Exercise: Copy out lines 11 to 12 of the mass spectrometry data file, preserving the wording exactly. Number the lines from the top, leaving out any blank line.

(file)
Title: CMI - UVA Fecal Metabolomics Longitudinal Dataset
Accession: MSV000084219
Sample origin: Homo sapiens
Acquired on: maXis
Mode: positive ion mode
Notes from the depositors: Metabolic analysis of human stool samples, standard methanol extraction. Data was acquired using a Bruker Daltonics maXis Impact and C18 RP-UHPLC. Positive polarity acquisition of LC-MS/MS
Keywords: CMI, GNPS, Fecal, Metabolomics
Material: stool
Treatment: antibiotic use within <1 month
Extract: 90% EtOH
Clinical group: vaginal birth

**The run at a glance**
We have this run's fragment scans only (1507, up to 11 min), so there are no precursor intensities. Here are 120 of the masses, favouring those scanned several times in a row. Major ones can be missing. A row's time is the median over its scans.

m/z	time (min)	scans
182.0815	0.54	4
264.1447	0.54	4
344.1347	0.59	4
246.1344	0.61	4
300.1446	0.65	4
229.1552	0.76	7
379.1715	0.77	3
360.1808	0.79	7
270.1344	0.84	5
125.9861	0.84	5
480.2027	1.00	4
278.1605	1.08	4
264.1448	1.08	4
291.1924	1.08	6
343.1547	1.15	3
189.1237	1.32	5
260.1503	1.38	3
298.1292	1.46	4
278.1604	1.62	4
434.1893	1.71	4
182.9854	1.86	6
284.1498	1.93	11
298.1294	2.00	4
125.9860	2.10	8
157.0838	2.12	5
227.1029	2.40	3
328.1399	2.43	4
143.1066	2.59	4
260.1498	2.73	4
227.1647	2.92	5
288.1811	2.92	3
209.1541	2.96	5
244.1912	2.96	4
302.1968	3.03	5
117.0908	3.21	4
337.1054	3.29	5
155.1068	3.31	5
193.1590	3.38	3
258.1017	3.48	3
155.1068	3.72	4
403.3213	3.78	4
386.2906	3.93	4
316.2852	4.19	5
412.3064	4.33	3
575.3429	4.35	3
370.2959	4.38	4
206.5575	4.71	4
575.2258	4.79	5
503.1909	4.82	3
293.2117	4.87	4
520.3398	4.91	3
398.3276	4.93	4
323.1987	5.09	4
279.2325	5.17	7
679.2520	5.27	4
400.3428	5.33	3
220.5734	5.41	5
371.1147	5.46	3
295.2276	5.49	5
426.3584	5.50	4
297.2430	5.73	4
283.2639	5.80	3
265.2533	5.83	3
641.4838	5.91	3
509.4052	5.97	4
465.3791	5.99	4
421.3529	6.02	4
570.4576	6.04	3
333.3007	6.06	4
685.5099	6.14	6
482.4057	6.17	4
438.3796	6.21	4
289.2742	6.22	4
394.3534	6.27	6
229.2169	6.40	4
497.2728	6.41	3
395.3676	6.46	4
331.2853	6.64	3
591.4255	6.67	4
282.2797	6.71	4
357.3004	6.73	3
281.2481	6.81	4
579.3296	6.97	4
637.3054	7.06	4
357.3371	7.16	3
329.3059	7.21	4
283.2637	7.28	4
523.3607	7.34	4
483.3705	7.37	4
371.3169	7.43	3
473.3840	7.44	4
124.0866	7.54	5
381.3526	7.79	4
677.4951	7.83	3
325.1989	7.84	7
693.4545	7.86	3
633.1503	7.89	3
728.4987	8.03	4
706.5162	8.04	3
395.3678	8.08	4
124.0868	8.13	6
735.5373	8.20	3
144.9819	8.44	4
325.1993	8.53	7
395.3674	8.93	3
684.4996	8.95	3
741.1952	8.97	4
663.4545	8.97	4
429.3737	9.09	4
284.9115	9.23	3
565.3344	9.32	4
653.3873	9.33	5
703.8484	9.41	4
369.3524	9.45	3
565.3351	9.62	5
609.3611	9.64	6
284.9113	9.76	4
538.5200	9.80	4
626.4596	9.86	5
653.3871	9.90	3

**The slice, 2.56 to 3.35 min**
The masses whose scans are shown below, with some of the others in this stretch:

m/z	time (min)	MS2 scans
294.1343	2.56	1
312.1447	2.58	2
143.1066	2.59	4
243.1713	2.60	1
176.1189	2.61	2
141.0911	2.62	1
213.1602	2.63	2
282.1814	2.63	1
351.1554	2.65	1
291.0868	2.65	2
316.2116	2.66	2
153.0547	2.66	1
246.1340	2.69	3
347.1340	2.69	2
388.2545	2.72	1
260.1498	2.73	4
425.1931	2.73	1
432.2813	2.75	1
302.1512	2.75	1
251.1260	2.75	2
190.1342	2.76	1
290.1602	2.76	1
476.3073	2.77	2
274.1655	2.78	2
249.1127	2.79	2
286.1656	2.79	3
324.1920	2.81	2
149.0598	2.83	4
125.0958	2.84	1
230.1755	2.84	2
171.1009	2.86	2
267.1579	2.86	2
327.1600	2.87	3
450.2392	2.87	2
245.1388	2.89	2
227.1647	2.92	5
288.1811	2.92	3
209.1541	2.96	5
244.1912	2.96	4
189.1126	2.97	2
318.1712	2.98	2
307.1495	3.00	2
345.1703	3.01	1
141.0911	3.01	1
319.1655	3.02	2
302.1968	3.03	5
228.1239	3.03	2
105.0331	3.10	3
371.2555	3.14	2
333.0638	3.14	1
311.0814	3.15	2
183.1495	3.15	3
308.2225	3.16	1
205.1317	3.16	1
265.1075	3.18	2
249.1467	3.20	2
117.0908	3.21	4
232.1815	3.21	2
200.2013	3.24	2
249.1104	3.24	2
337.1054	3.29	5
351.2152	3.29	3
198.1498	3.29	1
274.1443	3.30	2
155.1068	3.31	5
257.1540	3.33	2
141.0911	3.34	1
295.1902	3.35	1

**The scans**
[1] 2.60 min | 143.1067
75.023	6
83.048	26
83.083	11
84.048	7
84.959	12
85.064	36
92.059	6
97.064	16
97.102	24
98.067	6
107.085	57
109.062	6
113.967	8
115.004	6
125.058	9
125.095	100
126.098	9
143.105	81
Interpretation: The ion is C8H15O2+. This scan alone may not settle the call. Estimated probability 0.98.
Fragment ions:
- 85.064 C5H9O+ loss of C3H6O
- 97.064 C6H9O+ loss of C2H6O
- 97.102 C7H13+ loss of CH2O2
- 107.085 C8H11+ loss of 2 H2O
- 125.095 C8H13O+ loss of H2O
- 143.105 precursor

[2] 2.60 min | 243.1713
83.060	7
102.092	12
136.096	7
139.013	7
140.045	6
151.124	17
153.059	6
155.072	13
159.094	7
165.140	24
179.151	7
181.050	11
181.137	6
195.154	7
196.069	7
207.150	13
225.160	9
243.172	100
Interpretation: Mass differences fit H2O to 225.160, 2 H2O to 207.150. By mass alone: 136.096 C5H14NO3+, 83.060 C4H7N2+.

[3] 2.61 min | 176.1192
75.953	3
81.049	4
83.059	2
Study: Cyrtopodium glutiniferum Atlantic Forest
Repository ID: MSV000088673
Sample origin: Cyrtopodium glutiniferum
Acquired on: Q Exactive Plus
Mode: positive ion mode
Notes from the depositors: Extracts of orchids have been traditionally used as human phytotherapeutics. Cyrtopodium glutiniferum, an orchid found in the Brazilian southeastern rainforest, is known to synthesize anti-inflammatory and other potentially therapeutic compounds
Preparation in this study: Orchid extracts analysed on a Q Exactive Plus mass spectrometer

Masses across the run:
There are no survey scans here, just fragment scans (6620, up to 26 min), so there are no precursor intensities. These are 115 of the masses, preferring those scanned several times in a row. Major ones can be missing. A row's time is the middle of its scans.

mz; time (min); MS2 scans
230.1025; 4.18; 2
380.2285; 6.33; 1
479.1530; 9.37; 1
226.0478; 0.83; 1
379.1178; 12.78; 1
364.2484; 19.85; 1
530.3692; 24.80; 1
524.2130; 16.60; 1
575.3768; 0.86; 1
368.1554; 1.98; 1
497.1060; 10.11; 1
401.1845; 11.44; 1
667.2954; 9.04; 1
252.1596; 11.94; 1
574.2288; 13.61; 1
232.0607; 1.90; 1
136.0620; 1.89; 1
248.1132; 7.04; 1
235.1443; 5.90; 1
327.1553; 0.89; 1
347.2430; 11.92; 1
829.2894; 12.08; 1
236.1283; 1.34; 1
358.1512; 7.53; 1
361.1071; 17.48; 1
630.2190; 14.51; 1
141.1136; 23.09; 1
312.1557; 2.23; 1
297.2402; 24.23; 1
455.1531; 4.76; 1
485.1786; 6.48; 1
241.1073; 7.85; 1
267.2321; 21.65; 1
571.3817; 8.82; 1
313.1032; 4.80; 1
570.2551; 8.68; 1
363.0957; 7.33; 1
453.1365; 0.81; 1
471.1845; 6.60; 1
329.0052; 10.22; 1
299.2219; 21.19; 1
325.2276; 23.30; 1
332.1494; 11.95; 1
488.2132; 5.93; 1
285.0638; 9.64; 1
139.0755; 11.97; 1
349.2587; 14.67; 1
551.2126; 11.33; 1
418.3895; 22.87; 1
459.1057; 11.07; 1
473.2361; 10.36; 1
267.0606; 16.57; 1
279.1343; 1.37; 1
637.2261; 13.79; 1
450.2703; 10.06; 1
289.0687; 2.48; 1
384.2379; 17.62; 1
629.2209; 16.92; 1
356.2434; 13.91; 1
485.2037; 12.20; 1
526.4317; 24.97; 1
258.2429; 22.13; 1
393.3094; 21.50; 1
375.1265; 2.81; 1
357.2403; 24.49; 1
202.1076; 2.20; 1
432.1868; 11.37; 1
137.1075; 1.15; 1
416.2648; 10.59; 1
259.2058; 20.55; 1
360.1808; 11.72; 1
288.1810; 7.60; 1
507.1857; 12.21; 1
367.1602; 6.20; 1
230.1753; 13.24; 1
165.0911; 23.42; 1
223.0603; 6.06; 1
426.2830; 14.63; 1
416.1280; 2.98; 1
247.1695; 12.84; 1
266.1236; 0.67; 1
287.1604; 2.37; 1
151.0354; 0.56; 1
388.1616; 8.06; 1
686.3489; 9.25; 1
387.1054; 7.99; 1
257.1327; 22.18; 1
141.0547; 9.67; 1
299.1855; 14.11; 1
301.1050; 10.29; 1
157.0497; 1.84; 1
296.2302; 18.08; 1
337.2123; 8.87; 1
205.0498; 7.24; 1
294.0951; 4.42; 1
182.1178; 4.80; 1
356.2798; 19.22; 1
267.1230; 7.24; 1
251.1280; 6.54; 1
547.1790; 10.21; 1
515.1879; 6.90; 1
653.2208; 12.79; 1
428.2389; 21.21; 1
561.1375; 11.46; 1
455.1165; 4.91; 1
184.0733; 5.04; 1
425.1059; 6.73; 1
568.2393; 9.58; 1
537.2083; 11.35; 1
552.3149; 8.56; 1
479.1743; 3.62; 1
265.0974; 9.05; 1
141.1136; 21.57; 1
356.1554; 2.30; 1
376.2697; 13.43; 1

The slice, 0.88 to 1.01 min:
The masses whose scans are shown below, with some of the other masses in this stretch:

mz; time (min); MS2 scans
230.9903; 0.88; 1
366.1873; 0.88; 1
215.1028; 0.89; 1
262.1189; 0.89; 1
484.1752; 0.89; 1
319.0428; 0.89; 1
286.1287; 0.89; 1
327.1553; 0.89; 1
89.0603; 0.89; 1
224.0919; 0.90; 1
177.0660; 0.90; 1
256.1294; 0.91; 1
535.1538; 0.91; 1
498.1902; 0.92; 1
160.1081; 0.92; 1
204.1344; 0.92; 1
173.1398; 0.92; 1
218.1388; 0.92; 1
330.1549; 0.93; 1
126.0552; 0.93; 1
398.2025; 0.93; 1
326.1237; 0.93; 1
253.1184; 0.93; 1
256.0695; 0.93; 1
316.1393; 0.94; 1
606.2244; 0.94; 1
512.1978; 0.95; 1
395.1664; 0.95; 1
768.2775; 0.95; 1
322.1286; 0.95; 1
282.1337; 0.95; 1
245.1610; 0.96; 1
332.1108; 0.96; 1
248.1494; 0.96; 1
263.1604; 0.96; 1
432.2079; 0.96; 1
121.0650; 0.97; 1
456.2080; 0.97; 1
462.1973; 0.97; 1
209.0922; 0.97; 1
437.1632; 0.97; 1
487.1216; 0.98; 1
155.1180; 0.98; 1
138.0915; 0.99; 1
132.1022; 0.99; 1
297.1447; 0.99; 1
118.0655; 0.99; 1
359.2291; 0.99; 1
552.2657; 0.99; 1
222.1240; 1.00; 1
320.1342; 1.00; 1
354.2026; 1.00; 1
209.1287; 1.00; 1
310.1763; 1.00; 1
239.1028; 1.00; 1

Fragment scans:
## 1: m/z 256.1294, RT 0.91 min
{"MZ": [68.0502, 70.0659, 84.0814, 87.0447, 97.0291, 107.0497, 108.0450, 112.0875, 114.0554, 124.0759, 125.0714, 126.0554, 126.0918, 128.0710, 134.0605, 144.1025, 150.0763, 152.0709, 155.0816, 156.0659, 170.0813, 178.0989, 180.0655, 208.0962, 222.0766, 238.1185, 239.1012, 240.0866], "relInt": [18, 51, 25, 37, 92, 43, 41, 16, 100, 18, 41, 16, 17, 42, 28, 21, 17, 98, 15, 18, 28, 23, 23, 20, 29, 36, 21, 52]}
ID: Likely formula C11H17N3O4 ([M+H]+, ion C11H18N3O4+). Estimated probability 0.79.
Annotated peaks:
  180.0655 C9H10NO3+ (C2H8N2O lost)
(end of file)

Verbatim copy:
Clinical group: vaginal birth

**The run at a glance**